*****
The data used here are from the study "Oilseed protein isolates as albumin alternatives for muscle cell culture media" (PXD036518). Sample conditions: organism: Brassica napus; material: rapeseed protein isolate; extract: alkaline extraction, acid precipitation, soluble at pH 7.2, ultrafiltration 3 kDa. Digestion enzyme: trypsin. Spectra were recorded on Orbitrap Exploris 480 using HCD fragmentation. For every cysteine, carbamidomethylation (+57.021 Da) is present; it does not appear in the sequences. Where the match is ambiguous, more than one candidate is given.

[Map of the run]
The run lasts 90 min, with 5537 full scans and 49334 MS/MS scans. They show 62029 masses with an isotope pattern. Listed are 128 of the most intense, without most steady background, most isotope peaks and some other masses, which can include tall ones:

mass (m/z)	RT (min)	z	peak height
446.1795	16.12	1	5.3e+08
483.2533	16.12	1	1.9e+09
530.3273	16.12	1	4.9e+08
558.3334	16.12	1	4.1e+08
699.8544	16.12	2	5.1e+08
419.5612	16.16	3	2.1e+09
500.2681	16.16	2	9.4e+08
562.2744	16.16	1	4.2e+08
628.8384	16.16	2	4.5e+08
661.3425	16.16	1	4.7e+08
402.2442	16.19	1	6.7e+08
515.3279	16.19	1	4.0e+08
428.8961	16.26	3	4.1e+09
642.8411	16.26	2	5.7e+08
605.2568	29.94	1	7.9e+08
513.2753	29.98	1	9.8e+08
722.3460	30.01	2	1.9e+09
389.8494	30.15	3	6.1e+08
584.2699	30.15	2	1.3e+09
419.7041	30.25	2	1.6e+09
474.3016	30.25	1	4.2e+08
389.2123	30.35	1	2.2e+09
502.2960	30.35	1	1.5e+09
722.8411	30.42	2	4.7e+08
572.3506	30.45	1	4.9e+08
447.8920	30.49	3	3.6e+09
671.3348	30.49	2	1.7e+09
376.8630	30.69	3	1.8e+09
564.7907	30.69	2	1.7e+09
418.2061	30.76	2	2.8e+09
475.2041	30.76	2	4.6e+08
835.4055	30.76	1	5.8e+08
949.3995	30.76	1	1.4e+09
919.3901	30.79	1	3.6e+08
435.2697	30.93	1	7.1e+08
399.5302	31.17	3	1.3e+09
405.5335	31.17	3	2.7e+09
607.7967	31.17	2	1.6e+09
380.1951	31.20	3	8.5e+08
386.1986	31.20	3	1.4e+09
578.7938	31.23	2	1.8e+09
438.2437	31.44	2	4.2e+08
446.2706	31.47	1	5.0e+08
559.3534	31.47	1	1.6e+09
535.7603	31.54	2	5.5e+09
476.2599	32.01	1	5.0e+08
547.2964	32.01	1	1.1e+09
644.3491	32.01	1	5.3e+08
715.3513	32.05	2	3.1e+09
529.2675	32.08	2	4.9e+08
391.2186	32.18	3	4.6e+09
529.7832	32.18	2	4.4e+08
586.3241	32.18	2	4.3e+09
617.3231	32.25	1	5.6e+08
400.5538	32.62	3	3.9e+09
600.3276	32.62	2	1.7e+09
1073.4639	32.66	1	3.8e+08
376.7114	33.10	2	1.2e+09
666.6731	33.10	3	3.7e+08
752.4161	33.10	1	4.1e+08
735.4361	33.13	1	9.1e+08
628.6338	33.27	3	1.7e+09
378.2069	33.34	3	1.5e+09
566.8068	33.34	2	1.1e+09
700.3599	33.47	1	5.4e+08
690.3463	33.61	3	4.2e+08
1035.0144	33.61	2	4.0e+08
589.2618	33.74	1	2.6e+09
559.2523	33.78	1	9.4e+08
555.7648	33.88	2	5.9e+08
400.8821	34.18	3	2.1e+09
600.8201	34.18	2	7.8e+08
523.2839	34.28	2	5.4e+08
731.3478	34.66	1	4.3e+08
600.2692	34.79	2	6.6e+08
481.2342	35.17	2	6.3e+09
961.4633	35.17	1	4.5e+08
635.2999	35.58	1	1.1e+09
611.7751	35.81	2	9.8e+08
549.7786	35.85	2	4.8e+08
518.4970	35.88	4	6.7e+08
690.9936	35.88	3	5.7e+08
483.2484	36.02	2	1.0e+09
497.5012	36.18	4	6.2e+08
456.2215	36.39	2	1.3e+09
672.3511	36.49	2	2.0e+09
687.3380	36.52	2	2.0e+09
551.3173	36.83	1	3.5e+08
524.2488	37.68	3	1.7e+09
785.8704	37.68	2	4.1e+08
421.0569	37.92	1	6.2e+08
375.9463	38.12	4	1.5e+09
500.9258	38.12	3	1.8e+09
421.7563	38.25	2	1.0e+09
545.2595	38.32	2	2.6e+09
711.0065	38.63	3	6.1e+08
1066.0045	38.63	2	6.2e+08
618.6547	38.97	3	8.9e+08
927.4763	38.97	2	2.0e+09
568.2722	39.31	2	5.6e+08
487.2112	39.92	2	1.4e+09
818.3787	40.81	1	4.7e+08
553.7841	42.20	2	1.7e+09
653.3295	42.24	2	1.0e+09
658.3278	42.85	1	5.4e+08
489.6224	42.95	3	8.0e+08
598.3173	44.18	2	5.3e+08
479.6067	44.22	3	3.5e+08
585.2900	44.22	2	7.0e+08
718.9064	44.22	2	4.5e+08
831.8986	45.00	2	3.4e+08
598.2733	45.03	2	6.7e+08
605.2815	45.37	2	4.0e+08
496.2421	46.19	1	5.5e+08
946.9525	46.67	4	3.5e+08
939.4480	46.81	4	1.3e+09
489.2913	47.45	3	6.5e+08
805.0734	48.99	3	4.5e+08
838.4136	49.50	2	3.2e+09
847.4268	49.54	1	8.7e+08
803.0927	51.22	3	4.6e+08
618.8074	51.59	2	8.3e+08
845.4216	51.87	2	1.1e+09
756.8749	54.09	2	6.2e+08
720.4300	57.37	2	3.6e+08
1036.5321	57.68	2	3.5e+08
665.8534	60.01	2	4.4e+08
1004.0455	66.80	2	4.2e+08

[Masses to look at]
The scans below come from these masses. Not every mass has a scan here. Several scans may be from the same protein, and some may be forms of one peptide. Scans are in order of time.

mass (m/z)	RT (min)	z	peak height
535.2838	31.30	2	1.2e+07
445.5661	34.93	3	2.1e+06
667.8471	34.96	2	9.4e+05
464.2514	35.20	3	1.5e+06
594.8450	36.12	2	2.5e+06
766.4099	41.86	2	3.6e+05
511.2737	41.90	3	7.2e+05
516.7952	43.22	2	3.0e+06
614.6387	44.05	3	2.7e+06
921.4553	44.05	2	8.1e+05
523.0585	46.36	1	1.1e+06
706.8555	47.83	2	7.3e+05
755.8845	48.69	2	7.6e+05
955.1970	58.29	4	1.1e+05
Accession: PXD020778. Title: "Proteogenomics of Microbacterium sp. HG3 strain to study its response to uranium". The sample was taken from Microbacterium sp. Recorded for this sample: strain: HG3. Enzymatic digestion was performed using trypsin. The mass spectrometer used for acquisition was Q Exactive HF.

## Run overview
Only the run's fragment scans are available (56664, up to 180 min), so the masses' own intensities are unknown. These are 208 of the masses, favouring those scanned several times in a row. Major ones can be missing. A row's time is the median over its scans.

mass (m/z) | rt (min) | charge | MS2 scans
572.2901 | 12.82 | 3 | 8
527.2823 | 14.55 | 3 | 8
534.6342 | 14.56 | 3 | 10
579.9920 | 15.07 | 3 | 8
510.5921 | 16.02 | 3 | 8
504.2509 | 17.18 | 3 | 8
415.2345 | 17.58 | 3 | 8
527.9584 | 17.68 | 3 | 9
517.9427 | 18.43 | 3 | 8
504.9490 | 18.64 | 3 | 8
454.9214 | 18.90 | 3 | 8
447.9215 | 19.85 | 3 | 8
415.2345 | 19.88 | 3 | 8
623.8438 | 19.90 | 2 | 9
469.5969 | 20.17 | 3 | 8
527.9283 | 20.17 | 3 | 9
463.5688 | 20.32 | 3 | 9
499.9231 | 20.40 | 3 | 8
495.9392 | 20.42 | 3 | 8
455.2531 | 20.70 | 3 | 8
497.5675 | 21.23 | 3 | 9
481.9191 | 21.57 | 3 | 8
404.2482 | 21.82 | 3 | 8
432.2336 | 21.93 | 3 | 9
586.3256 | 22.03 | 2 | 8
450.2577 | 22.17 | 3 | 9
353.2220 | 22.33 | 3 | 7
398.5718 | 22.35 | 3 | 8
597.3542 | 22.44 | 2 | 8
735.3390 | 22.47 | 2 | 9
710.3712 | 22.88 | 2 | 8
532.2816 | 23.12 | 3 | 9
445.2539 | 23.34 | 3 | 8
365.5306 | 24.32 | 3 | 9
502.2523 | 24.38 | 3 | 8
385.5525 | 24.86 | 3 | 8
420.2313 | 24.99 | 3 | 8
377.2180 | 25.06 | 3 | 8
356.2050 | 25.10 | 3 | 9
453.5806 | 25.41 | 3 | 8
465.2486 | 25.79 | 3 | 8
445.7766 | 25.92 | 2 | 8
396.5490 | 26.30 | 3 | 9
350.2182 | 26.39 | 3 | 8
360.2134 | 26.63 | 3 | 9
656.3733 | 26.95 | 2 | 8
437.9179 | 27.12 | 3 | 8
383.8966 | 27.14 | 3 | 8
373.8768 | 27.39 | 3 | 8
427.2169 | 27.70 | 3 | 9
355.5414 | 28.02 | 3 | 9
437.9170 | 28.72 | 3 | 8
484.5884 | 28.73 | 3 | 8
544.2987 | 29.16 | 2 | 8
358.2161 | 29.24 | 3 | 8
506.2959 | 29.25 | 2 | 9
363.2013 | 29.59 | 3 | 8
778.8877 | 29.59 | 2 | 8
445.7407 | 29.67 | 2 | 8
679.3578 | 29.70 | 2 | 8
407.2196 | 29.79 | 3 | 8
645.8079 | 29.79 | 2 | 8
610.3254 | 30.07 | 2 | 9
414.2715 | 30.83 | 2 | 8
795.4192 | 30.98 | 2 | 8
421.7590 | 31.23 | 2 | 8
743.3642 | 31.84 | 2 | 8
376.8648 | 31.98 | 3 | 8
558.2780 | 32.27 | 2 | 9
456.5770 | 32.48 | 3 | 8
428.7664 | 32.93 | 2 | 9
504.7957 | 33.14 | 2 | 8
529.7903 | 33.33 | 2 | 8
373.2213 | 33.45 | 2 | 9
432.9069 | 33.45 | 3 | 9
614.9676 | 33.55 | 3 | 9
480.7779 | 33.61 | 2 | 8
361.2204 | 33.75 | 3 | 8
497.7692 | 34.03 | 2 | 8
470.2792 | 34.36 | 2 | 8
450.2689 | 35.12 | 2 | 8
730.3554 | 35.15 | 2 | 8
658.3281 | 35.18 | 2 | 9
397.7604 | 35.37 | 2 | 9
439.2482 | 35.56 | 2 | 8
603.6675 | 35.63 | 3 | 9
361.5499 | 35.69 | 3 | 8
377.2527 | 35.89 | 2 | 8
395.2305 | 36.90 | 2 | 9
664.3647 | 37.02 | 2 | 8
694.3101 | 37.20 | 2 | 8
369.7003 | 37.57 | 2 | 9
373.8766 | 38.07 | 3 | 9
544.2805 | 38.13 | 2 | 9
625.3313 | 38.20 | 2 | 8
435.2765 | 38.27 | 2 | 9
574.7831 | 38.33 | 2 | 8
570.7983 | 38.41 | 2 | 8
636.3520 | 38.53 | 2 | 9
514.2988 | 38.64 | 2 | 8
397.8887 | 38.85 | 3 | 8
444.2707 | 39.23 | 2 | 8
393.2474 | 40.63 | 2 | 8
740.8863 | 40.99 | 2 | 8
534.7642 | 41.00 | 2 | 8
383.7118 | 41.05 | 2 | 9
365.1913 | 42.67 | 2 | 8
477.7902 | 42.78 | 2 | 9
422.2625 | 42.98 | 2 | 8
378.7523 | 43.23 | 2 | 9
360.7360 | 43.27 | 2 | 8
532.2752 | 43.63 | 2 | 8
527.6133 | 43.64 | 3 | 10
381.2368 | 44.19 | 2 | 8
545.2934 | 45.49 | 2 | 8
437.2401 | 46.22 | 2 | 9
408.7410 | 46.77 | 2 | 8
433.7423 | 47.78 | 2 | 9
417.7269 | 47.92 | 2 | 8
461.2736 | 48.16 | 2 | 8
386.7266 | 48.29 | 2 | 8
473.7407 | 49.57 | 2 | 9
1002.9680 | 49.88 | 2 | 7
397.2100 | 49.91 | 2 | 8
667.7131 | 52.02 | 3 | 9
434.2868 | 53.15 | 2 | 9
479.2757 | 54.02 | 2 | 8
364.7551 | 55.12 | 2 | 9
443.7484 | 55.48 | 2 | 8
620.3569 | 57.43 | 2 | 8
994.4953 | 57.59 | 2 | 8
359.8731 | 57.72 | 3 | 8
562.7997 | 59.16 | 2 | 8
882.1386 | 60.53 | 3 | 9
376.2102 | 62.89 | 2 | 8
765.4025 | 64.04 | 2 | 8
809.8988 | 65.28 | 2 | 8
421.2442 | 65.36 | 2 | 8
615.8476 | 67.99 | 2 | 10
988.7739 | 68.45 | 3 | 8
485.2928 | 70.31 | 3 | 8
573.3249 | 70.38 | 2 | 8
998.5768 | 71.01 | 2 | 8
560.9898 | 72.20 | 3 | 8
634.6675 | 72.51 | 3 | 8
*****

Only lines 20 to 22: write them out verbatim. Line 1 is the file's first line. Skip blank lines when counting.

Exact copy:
513.2753	29.98	1	9.8e+08
722.3460	30.01	2	1.9e+09
389.8494	30.15	3	6.1e+08